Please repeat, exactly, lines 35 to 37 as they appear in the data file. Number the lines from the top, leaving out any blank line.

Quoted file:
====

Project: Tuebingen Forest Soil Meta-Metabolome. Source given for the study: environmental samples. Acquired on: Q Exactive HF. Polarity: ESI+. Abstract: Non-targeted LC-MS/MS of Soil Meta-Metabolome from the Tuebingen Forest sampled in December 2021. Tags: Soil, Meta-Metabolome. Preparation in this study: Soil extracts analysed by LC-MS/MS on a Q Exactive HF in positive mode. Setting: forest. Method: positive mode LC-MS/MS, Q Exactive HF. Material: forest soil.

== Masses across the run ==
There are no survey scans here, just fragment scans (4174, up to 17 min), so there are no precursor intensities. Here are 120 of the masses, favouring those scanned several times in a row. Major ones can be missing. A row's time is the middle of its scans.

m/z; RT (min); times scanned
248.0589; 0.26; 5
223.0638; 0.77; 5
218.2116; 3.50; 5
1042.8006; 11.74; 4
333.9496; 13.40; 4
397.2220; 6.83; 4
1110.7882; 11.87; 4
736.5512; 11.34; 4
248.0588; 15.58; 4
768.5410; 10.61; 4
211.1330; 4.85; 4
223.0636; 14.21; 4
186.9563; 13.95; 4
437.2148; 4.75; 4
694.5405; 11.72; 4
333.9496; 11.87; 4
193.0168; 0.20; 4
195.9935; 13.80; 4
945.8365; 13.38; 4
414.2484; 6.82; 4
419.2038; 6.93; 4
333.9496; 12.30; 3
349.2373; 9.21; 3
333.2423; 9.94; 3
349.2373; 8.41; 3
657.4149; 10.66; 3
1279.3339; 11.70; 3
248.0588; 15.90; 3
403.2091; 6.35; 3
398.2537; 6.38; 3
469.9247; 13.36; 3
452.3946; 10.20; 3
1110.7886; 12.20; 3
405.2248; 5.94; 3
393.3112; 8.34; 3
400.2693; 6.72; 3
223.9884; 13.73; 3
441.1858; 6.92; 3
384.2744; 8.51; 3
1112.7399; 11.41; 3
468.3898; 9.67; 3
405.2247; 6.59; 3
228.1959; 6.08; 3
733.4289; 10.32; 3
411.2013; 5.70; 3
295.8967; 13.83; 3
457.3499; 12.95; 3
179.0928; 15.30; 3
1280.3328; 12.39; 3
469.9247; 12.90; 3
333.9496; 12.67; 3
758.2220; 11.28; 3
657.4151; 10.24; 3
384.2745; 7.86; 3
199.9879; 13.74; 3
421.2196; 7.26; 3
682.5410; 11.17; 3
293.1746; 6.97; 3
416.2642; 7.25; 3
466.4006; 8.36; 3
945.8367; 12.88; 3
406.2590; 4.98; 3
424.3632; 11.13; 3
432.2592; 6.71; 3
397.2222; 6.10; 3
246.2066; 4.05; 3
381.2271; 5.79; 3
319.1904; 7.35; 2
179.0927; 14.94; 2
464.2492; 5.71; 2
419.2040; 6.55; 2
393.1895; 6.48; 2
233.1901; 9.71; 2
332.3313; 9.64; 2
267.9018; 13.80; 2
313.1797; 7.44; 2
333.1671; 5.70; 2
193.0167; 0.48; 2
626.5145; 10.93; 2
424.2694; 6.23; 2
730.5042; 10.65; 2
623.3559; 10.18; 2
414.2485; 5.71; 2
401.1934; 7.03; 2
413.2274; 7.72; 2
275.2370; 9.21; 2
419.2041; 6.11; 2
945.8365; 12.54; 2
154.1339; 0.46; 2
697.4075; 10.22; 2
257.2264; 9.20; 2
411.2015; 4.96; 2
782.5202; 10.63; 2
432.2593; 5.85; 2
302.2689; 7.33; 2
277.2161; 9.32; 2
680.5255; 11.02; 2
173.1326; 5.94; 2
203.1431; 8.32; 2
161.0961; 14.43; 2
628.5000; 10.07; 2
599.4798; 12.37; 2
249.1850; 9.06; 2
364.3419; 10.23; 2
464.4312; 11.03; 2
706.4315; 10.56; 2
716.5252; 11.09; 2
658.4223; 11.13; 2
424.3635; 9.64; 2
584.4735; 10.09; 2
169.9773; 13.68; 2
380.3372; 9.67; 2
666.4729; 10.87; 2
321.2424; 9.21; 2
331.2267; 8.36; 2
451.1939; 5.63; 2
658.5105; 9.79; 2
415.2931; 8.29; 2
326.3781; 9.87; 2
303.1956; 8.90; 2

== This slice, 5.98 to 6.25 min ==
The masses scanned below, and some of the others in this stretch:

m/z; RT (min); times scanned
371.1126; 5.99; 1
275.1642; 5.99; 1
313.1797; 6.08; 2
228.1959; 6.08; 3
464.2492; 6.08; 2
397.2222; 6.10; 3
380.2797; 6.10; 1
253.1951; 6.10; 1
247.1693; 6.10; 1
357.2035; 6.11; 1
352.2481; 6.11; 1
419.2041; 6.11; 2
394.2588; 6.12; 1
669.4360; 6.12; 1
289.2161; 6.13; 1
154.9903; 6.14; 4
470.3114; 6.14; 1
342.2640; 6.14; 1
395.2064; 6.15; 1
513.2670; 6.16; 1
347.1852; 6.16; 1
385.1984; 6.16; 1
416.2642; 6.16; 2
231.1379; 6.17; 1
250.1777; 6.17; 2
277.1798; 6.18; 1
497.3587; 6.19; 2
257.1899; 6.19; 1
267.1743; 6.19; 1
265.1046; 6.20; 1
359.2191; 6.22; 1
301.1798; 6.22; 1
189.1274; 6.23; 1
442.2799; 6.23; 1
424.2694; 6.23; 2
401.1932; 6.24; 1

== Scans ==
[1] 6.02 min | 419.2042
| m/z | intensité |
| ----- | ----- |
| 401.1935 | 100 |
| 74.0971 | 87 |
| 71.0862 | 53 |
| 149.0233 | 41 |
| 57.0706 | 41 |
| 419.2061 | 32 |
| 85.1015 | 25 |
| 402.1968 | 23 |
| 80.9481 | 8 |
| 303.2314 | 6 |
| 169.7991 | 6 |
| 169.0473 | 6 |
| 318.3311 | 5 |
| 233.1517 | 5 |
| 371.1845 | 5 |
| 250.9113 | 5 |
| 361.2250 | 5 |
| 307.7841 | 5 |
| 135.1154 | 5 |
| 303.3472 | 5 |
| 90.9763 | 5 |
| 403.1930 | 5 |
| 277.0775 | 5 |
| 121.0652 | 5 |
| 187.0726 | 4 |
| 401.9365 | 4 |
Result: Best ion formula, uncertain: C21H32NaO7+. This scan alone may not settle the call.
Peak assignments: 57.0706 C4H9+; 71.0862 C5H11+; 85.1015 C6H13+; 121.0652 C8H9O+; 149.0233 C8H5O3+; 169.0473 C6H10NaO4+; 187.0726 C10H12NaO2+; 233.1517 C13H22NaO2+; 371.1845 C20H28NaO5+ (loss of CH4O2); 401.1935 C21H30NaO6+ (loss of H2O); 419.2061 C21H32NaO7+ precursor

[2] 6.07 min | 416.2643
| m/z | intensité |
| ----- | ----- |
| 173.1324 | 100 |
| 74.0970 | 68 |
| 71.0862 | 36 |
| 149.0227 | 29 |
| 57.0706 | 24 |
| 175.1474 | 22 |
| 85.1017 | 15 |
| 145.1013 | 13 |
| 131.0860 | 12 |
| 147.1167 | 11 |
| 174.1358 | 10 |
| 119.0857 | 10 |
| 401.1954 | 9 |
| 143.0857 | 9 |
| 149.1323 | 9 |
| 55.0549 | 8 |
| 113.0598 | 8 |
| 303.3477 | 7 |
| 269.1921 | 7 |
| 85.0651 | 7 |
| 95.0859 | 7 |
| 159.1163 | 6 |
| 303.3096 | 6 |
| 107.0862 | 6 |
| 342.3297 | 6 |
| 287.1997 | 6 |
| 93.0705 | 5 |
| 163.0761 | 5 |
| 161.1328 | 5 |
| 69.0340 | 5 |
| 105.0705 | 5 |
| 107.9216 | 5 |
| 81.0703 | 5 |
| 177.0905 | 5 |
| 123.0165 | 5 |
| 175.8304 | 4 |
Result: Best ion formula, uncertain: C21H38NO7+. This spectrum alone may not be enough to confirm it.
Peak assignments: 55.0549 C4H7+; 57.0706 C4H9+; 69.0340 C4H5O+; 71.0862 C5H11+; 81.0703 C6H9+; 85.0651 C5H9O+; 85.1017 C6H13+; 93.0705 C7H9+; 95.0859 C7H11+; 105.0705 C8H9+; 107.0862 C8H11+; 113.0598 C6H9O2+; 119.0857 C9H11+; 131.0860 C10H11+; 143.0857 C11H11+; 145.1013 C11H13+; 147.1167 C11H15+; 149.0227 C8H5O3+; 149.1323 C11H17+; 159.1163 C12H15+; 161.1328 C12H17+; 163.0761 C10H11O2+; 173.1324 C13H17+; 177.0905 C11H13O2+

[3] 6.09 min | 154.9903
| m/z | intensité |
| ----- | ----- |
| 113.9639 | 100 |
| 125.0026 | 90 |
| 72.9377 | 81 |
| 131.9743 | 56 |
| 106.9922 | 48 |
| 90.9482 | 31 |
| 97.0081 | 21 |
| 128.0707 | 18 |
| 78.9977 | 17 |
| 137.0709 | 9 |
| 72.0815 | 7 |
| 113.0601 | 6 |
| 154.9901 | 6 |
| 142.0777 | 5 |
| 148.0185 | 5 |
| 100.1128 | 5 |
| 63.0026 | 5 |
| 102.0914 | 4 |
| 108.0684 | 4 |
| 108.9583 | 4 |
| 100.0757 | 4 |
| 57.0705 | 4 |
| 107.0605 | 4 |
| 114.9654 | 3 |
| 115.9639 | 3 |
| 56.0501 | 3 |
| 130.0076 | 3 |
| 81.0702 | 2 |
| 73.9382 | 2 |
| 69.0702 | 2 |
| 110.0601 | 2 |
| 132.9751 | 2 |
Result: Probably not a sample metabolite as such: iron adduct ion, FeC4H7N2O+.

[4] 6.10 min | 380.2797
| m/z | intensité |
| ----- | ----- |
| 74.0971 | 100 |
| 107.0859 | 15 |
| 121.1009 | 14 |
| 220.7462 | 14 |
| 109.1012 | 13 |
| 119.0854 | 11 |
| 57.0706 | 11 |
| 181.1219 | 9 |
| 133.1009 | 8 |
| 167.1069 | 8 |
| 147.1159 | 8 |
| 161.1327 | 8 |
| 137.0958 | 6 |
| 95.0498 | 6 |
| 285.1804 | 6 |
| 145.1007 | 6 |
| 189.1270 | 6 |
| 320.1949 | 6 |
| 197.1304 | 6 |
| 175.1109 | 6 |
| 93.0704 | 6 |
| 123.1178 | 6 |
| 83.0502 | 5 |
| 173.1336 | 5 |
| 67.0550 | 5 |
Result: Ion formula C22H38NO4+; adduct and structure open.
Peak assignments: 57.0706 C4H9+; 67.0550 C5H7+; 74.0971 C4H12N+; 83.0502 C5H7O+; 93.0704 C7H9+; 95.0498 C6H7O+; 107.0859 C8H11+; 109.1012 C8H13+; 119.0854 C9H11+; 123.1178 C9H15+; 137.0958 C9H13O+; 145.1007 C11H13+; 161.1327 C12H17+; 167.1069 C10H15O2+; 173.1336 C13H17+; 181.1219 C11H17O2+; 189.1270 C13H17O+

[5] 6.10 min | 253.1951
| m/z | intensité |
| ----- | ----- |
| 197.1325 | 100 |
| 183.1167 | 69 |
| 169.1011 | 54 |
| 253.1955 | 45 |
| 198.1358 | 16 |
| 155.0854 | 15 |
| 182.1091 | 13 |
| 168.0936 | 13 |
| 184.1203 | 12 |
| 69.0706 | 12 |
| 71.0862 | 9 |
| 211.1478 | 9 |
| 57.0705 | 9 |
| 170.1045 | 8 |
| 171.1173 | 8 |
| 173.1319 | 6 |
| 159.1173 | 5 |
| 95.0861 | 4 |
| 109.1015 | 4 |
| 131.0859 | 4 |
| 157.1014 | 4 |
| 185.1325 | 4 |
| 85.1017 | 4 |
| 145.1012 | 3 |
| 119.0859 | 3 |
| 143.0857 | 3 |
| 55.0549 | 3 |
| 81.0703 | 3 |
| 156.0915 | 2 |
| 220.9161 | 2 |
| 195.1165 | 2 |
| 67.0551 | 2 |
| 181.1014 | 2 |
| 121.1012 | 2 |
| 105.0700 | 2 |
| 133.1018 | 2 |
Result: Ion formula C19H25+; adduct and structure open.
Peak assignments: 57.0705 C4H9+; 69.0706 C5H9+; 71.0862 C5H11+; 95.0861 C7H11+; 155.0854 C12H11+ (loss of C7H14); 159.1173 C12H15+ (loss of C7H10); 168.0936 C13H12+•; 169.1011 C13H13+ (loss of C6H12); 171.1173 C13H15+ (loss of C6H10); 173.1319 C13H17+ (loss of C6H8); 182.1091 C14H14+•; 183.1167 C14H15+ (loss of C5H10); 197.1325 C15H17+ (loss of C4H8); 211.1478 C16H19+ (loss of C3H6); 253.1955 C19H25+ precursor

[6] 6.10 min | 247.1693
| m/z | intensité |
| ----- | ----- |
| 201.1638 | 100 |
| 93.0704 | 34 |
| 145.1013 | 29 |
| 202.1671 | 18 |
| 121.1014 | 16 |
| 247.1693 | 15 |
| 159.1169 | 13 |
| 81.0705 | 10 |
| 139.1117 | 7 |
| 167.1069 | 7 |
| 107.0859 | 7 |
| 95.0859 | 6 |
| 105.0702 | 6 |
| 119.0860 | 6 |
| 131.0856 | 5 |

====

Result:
469.9247; 13.36; 3
452.3946; 10.20; 3
1110.7886; 12.20; 3